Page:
What I Learned from Time Alone & How to Create Your Own Beautiful Solitude!

Happy Young Woman in Solitude

Solitude is a core Fierce Kindness practice. We all need a little solitude to help us figure out our lives, what we want, need, believe—and to heal and take care of our ‘self’. So this week I’m sharing my own personal solitude experience—how I did it and what I learned.

I also share a Quick 4 Step Guide to help you create your own beautiful solitude.

My Personal Solitude Learning ExperiencePaulo Coelho Solitude Quote

A couple of years ago in October, my husband Duncan booked a 5 day meditation retreat (Wednesday thru Sunday). I was feeling pretty overwhelmed, so I decided to have a “retreat” of my own.

This meant working gently during the regular workday, finishing work promptly and taking a half-day Friday. Then I would enjoy the evenings and weekend.

I called it a “me-treat”: I treated and took care of my every need. I didn’t meditate and didn’t do anything I didn’t want to. There were no rules, and instead I fully focused on—and treated—myself with loving-kindness.

This means I did everything at my own pace, regularly checking in to see what I felt like next. I woke up when I wanted to. I made a point of being gentle, kind and considerate of my needs and wishes—whatever they were.

Some examples of what this looked like:

  • One lunch I chopped up sticks of carrot, cucumber and celery and had that with hummus—I just couldn’t be bothered to make myself a healthy salad.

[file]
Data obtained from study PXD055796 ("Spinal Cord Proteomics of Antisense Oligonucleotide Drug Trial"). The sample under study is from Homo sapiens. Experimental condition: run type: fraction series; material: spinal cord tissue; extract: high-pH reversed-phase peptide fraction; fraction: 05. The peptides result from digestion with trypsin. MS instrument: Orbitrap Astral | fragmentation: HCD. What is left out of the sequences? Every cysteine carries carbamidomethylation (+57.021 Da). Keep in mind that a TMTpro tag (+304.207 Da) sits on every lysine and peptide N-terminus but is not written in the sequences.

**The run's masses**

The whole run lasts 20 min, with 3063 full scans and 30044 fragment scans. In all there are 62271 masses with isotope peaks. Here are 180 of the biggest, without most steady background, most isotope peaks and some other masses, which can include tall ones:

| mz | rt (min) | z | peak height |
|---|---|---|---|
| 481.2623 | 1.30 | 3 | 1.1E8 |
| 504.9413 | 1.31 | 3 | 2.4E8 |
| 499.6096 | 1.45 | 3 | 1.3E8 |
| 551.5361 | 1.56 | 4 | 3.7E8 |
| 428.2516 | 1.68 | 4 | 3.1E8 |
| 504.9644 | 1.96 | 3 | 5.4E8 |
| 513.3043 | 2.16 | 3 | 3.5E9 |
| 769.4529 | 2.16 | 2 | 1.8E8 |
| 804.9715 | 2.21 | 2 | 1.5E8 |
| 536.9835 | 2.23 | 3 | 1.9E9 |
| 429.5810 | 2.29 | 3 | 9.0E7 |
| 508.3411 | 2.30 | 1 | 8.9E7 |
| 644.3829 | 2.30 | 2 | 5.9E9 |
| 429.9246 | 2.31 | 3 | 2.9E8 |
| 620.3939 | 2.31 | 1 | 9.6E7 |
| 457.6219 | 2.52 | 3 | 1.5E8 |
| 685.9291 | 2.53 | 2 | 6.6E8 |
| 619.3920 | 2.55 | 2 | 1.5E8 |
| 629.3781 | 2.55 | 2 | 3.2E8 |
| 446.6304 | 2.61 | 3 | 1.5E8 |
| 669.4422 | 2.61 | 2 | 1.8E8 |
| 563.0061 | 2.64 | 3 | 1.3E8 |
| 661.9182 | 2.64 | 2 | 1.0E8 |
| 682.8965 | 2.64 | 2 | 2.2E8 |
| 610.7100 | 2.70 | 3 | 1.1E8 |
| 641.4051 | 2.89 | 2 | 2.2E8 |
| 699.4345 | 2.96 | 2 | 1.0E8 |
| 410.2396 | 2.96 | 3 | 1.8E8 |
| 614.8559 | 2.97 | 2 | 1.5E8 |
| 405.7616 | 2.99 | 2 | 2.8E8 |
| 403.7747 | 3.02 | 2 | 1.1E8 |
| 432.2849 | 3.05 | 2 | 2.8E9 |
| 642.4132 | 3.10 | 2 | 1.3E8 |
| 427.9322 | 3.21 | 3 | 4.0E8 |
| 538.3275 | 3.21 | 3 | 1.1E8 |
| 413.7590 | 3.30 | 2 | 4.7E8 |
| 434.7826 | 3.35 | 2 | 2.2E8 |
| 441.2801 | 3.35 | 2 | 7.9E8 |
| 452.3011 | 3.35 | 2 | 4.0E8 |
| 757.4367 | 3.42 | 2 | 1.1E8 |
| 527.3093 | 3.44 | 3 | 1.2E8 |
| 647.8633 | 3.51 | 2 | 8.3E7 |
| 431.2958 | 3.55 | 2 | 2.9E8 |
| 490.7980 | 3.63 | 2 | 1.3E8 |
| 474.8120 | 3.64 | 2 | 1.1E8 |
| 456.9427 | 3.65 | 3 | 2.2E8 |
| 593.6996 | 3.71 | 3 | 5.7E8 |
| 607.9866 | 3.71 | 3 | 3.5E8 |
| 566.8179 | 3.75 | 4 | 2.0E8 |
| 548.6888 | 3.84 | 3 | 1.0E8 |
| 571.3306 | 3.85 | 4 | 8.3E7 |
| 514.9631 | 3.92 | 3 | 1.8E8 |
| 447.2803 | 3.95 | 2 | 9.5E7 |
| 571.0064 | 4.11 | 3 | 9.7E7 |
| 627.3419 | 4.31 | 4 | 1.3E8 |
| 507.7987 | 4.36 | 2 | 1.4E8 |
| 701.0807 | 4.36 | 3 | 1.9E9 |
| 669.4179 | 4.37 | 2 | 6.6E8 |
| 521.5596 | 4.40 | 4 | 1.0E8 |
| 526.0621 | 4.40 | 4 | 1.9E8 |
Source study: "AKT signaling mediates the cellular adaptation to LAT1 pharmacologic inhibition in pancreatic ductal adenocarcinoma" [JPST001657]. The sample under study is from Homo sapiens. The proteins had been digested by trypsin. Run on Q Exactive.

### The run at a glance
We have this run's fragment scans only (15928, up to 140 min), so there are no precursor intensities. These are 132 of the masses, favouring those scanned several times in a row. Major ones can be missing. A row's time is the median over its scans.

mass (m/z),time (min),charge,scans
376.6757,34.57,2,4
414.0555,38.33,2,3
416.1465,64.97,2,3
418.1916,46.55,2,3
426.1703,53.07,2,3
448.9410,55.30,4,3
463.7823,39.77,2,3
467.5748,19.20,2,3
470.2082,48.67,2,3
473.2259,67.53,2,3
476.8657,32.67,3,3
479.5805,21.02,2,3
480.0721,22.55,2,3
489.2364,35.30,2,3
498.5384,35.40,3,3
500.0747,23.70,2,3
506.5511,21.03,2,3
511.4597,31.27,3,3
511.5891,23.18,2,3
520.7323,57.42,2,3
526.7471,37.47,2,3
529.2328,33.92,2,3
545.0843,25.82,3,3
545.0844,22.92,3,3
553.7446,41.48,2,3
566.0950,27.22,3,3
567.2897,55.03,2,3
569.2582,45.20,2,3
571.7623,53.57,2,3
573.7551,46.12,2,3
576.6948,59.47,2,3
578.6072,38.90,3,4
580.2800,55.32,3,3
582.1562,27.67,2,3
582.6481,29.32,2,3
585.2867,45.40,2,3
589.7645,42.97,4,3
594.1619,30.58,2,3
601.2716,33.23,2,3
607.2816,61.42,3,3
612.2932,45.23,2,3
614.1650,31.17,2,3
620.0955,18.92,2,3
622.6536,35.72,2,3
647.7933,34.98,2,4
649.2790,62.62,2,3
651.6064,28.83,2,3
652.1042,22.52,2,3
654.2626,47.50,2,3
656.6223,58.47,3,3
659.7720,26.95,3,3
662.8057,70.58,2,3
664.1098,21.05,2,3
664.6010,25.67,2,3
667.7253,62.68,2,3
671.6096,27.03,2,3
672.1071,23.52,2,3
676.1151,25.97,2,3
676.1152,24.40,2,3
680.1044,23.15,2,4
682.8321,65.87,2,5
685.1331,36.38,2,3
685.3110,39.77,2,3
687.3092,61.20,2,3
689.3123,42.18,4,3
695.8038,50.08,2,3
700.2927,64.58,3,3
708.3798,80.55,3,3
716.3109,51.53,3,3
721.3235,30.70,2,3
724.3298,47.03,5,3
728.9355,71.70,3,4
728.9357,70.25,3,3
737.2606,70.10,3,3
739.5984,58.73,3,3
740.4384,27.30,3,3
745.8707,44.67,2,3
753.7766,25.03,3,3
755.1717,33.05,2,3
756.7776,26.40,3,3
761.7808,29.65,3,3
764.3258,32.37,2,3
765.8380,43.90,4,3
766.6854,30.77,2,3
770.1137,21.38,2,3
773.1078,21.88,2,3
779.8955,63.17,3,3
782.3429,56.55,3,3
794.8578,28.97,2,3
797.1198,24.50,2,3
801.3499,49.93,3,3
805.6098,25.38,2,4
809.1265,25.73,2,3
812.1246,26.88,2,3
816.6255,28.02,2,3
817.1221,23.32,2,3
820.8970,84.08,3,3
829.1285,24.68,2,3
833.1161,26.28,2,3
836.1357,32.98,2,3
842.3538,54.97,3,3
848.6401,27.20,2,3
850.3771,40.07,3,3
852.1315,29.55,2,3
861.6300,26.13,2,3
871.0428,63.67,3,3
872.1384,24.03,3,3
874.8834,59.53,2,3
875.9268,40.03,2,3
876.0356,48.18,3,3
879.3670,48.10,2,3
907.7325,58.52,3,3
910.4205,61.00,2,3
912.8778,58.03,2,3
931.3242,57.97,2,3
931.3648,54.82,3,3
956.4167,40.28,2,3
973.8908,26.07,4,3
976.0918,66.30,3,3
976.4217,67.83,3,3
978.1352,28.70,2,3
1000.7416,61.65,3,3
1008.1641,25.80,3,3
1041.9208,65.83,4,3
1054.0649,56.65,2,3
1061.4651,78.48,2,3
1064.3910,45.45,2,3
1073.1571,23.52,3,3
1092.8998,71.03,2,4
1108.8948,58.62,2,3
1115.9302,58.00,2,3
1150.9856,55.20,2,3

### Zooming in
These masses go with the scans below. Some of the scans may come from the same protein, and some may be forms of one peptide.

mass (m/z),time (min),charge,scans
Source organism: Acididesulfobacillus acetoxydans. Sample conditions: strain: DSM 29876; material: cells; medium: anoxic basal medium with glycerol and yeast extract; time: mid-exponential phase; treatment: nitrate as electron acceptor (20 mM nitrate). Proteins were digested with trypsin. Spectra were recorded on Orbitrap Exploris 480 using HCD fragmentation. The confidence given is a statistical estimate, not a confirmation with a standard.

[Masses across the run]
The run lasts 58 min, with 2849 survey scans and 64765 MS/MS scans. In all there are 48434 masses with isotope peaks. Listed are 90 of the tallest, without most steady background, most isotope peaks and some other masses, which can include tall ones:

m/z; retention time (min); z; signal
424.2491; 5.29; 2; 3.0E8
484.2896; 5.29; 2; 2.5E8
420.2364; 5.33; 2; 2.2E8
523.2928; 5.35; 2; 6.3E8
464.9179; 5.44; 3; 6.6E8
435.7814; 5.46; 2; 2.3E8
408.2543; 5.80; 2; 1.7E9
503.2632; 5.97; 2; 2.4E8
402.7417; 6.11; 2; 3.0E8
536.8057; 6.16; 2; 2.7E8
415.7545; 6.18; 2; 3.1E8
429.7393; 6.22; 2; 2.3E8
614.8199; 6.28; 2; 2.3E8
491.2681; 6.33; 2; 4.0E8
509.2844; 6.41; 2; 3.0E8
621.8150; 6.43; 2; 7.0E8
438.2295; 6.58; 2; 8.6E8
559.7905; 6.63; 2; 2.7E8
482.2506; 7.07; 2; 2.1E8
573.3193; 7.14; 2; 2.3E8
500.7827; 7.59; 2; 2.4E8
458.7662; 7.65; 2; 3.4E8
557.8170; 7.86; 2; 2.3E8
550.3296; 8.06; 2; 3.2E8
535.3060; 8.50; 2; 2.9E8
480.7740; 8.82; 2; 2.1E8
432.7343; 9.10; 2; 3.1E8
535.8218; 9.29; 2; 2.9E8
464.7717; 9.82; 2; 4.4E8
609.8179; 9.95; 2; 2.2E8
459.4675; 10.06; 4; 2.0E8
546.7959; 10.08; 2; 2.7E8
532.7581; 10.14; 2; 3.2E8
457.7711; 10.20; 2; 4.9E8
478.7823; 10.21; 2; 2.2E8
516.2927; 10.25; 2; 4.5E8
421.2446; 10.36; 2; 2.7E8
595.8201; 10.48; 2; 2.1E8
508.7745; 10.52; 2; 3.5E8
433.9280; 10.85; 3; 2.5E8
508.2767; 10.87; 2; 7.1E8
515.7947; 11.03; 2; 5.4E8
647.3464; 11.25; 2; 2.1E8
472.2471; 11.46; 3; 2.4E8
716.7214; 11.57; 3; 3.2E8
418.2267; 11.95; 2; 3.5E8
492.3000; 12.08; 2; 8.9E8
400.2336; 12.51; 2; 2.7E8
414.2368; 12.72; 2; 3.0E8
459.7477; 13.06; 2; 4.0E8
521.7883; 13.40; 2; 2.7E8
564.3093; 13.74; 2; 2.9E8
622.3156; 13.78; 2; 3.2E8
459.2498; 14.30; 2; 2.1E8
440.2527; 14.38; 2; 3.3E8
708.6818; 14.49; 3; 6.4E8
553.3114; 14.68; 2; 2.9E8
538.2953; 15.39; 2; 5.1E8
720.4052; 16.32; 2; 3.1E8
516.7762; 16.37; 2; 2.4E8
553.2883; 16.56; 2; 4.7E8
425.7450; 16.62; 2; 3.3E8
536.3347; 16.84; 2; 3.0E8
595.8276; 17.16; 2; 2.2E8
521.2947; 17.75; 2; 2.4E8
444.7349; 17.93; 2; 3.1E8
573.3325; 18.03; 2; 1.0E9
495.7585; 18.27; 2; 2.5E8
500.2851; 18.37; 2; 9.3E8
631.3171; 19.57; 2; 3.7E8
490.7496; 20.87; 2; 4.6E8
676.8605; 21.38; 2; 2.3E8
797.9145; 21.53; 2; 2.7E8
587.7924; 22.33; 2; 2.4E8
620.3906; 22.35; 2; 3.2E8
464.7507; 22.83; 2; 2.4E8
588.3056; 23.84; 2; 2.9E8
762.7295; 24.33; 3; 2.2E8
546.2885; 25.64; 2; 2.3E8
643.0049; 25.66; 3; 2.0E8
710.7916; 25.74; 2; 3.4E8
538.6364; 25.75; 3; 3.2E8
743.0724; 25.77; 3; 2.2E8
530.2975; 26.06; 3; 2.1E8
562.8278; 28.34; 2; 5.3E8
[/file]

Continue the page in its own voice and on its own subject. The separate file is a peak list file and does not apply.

• One dinner I had boiled eggs and toast “soldiers” dipping the sticks of toast into the egg yolk with my favourite squirrel eggcup like a child!
  • I gave myself permission to eat not one—but 3!—(healthy, vegetarian) frozen instant meals because it was quick and no washing up afterwards!
  • I picked flowers from my garden and put them in vases all around the house.
  • I lit candles some evenings, just for me.
  • Friday, I read a fabulous book late into the night (instead of being “good” and going to bed early!).
  • Sunday morning, I journaled in bed for 2 hours on what I want from life.
  • I didn’t pick the fruit and veggies in the greenhouse for 2 days.
  • No messaging anyone or checking email outside of office hours.
  • I ate (some) chocolate and drank (some) of my favourite wine.
  • I walked in nature and imagined how, only a few thousand years ago I would have been a woodland ‘creature’ just like the birds, frogs, raccoons and squirrels—just another animal who belonged here. Now that was mind-blowing!

But my ‘me-treat’ wasn’t easy.

There were many, many times I caught myself rushing:

  • Hurry up! Come on!

Or judging myself:

  • You should have made yourself a ‘proper’ lunch
  • You should be going to sleep now
  • You’re so lazy, who do you think you are just lounging around?
  • Oh and, What, are we 5 years old again?

Yet it was also heavenly.

Because I was alone, there was no explaining myself to, or considering, anyone else.

As I slowed down and consciously (and repeatedly!) let go of my judgements, I had these beautiful moments where I felt deeply connected to myself and the world. There were moments where I unconditionally appreciated my life and everything and everyone in it.

I learned—a lot!

I noticed how much I rush myself—ALL the time. And I noticed how much I still criticized myself.

And I also noticed what gives me joy, like permission to love what I love (like my squirrel egg-cup), arranging flowers and even just going slow!